- Grandfathered plans were already in effect when the ACA was enacted on March 23, 2010.
- Grandfathered plans must follow some ACA rules but are exempt from others.
- Grandfathered plans can remain in force indefinitely as long as they don’t make significant changes.
- The Trump administration has proposed rule changes that would allow grandfathered plans to make more significant cost-sharing increases.
Grandfathered plans are health plans that were already in effect as of March 23, 2010, when the Affordable Care Act was signed into law. In the individual market, they are plans that already covered the policyholder as of that date, and in the employer-sponsored market, they are plans that the employer had already implemented as of that date, and has continuously offered ever since, with at least one covered employee at all times.
Grandfathered plans don’t have to comply with several significant ACA provisions. They do not have to cover preventive care with no cost-sharing, and they do not have to cap out-of-pocket costs. Grandfathered plans cannot, however, impose lifetime benefit limits on any essential health benefits that they cover (they aren’t required to cover essential health benefits though), must allow insureds to keep their children on the plan until age 26, and must abide by the ACA’s medical loss ratio rules.
Grandfathered plans are allowed to remain in force indefinitely — neither the state nor the federal government can force them to end. But insurers can make the decision to terminate grandfathered plans, and some have done so, including Humana, Blue Shield of California, and Blue Cross Blue Shield of North Carolina. As time goes by and the pool of people on grandfathered plans shrinks and ages (since nobody new can join grandfathered plans), insurers will be less likely to keep those plans in force.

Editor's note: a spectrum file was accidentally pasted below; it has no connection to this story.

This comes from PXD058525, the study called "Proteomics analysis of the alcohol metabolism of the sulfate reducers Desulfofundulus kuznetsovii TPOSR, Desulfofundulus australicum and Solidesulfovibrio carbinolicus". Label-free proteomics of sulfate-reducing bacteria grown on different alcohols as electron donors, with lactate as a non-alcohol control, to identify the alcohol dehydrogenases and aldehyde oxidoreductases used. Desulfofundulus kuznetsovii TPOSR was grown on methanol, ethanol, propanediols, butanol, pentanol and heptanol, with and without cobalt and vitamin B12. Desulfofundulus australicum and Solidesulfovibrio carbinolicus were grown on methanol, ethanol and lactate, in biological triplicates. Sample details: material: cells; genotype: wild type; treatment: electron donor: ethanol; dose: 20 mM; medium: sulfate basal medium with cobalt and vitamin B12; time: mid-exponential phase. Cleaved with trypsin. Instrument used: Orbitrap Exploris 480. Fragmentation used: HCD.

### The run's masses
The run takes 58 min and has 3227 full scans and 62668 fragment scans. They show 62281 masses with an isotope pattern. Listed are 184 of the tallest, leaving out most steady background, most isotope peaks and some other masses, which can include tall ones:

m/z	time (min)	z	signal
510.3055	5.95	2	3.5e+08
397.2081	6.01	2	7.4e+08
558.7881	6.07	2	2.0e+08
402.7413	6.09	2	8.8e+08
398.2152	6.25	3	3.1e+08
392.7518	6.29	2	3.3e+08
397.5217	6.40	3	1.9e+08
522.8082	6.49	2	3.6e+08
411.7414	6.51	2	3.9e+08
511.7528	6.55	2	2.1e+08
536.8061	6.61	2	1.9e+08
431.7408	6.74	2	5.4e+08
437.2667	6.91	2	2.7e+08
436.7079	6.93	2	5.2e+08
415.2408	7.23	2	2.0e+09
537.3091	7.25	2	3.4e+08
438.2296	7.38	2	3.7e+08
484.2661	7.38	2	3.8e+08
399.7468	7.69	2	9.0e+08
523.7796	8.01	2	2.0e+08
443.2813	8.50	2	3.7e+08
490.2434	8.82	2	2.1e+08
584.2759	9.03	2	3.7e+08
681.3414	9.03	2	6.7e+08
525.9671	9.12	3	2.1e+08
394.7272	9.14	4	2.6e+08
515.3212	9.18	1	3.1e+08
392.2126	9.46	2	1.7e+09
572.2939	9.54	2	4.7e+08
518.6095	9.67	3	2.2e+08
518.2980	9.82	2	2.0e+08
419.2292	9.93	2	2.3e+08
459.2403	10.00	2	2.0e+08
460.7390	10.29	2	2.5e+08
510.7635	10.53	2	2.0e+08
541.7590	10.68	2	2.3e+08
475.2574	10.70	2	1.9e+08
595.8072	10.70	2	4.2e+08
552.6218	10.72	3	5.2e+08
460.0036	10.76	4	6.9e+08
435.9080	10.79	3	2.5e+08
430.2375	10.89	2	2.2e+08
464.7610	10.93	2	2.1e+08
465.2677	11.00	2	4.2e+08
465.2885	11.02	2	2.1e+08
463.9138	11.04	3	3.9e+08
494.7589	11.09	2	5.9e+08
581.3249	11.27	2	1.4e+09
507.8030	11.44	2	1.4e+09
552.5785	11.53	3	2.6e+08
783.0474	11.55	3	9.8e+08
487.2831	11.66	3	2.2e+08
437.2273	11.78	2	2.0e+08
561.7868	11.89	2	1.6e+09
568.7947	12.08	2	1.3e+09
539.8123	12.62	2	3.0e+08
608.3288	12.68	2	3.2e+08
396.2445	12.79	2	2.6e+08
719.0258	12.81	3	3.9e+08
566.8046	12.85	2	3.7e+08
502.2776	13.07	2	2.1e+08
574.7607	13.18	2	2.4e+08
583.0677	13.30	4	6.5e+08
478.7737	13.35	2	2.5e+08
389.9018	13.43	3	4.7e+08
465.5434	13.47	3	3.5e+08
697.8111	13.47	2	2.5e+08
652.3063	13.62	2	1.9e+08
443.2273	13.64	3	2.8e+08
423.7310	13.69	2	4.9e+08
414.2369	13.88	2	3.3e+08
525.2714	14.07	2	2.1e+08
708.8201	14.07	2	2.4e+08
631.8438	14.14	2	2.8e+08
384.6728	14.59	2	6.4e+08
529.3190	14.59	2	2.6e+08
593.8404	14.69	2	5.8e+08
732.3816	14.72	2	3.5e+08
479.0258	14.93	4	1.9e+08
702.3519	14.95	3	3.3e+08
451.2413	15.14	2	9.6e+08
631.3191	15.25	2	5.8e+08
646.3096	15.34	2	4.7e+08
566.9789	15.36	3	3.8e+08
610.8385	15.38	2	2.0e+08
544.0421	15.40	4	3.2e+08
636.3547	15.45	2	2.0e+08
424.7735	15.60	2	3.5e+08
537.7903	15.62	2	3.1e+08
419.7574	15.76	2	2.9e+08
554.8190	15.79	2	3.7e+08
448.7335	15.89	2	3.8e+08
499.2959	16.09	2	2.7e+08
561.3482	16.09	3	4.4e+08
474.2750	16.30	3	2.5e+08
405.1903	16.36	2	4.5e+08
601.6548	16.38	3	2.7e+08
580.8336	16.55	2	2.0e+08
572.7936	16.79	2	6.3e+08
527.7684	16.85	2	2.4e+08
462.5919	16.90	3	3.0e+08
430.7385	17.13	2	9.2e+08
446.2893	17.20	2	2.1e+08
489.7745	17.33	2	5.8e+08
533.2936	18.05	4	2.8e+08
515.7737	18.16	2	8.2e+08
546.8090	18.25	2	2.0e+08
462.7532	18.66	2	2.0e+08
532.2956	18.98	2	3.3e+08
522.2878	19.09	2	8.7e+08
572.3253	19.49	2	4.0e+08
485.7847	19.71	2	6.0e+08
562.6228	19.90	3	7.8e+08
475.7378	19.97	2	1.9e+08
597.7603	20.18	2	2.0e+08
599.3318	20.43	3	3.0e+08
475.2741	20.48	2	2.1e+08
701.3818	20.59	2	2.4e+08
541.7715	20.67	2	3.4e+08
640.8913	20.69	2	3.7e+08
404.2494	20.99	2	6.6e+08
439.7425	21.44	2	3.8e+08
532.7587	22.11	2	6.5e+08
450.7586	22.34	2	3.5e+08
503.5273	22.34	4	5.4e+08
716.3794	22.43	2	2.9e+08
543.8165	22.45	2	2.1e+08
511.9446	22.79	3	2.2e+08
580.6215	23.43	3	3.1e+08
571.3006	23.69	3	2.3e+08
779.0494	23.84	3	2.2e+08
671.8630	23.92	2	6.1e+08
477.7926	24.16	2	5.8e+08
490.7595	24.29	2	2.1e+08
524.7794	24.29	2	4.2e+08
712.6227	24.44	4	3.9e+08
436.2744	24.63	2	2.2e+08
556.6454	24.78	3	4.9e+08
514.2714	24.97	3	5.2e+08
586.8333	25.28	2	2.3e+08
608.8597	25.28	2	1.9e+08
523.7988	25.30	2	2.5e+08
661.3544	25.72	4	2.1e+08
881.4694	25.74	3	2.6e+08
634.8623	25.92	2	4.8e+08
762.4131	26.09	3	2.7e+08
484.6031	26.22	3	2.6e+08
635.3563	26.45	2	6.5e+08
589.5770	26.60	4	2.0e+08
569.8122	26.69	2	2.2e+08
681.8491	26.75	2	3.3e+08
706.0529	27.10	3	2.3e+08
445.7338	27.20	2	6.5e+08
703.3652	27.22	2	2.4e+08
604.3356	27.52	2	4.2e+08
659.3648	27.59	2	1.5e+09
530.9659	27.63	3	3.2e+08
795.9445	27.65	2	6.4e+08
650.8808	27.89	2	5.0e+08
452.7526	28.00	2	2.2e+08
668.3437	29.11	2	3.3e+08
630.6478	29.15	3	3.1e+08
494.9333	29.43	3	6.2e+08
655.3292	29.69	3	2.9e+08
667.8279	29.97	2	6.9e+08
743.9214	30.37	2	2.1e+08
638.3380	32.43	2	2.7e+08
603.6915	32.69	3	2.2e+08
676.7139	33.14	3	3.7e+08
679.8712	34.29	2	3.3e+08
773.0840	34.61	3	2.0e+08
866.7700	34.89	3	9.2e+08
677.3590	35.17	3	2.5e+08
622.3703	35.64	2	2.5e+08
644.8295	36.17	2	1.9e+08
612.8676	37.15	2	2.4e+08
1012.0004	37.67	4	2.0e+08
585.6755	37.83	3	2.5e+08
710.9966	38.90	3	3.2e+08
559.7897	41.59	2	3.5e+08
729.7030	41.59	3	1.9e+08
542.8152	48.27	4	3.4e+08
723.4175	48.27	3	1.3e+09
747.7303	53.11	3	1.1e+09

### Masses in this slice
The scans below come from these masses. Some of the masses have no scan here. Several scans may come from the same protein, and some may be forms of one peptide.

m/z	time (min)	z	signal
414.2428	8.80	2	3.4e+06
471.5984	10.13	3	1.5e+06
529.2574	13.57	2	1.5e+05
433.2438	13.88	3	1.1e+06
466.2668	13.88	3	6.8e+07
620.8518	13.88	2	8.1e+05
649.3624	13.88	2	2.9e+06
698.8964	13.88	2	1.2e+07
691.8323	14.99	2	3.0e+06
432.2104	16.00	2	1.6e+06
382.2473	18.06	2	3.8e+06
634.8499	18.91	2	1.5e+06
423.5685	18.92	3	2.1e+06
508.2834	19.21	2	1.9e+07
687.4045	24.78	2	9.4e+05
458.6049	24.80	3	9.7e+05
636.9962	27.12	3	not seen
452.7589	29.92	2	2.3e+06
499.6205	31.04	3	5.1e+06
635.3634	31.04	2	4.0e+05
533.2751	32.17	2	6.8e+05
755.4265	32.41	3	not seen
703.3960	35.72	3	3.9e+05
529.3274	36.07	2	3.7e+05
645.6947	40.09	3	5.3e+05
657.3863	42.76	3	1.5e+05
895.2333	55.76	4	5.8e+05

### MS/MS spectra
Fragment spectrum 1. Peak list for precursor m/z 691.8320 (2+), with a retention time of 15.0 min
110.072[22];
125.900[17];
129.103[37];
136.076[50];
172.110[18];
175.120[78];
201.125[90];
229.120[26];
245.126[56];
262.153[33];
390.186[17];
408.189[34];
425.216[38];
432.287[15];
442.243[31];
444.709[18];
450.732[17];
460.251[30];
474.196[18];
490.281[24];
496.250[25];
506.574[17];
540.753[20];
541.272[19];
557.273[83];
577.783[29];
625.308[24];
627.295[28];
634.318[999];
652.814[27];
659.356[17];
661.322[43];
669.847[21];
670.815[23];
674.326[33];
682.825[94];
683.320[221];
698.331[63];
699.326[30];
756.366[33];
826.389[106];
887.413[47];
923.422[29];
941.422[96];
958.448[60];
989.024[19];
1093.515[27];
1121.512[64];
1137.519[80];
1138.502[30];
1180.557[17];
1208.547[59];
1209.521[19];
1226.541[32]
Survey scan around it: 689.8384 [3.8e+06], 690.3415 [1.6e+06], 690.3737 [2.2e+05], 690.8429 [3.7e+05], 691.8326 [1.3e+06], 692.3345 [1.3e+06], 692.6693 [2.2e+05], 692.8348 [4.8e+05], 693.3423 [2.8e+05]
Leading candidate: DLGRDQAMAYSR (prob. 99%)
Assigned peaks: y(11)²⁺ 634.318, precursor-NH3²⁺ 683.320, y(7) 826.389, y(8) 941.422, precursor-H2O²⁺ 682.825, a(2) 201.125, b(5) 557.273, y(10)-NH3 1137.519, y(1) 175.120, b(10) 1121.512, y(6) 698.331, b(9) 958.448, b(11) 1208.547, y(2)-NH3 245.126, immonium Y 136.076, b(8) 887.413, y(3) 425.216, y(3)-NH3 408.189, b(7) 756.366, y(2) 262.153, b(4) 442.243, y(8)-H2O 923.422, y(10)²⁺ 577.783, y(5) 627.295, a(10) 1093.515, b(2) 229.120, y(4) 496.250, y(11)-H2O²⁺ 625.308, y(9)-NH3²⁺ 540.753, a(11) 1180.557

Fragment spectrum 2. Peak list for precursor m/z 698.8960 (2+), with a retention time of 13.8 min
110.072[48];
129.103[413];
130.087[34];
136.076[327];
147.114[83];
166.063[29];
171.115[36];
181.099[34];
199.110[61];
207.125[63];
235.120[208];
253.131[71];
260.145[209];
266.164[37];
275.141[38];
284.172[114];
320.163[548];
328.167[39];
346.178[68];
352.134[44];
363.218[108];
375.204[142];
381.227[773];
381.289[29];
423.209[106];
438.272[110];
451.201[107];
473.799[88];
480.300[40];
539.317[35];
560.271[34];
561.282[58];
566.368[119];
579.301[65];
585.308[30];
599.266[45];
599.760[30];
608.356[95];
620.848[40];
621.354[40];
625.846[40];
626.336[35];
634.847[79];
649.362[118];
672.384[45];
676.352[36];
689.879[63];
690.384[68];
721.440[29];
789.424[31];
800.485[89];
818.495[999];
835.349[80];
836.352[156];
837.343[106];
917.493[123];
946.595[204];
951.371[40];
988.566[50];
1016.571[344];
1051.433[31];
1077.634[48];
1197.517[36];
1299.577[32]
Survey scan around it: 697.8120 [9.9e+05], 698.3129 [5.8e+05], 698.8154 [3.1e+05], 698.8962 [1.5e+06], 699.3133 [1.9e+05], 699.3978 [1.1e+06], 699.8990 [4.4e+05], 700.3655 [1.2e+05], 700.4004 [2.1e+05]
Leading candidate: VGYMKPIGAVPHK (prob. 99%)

What rule changes has the Trump administration proposed for grandfathered group plans?
In order to retain grandfathered status, a plan cannot have been substantially changed since the ACA was enacted, and there are limits on how much cost-sharing can increase and how benefits can change.
- The first proposed modification would allow HSA-qualified grandfathered group plans to increase cost-sharing as necessary in order to conform to IRS requirements for HDHPs. The IRS sets the rules for HDHPs, and they are indexed annually. As of 2020, there has never been a year when the IRS-mandated increase in minimum deductibles for HDHPs exceeded the allowable cost-sharing increases for grandfathered plans, but the newly proposed rule change would ensure that grandfathered employer-sponsored HDHPs could continue to be HSA-qualified even if that situation were to arise. The plans would have explicit permission to raise deductibles as necessary in order to conform to IRS rules (so that enrollees could continue to contribute to their HSAs) and still retain their grandfathered status, even if the deductible increase were to exceed the normal requirements for grandfathered plans.
- The second proposed modification would allow employer-sponsored grandfathered plans to increase cost-sharing (copays, deductibles, out-of-pocket maximum) more than they’re currently allowed, without losing their grandfathered status. The current rules allow grandfathered plans to increase cost-sharing by an amount equal to medical inflation since March 2010 plus up to 15 percentage points. The newly proposed rule would allow employer-sponsored grandfathered plans the option to base cost-sharing increases on how much the premium adjustment percentage increases each year, plus 15 percentage points. The premium adjustment percentage is updated by HHS each year, and they changed the formula in 2020 to incorporate the change in individual market premiums. This resulted in a premium adjustment percentage that’s larger than it would otherwise have been. Under the newly proposed rule, cost-sharing amounts on grandfathered group plans could be about 3 percentage points higher by 2026 than they would otherwise have been.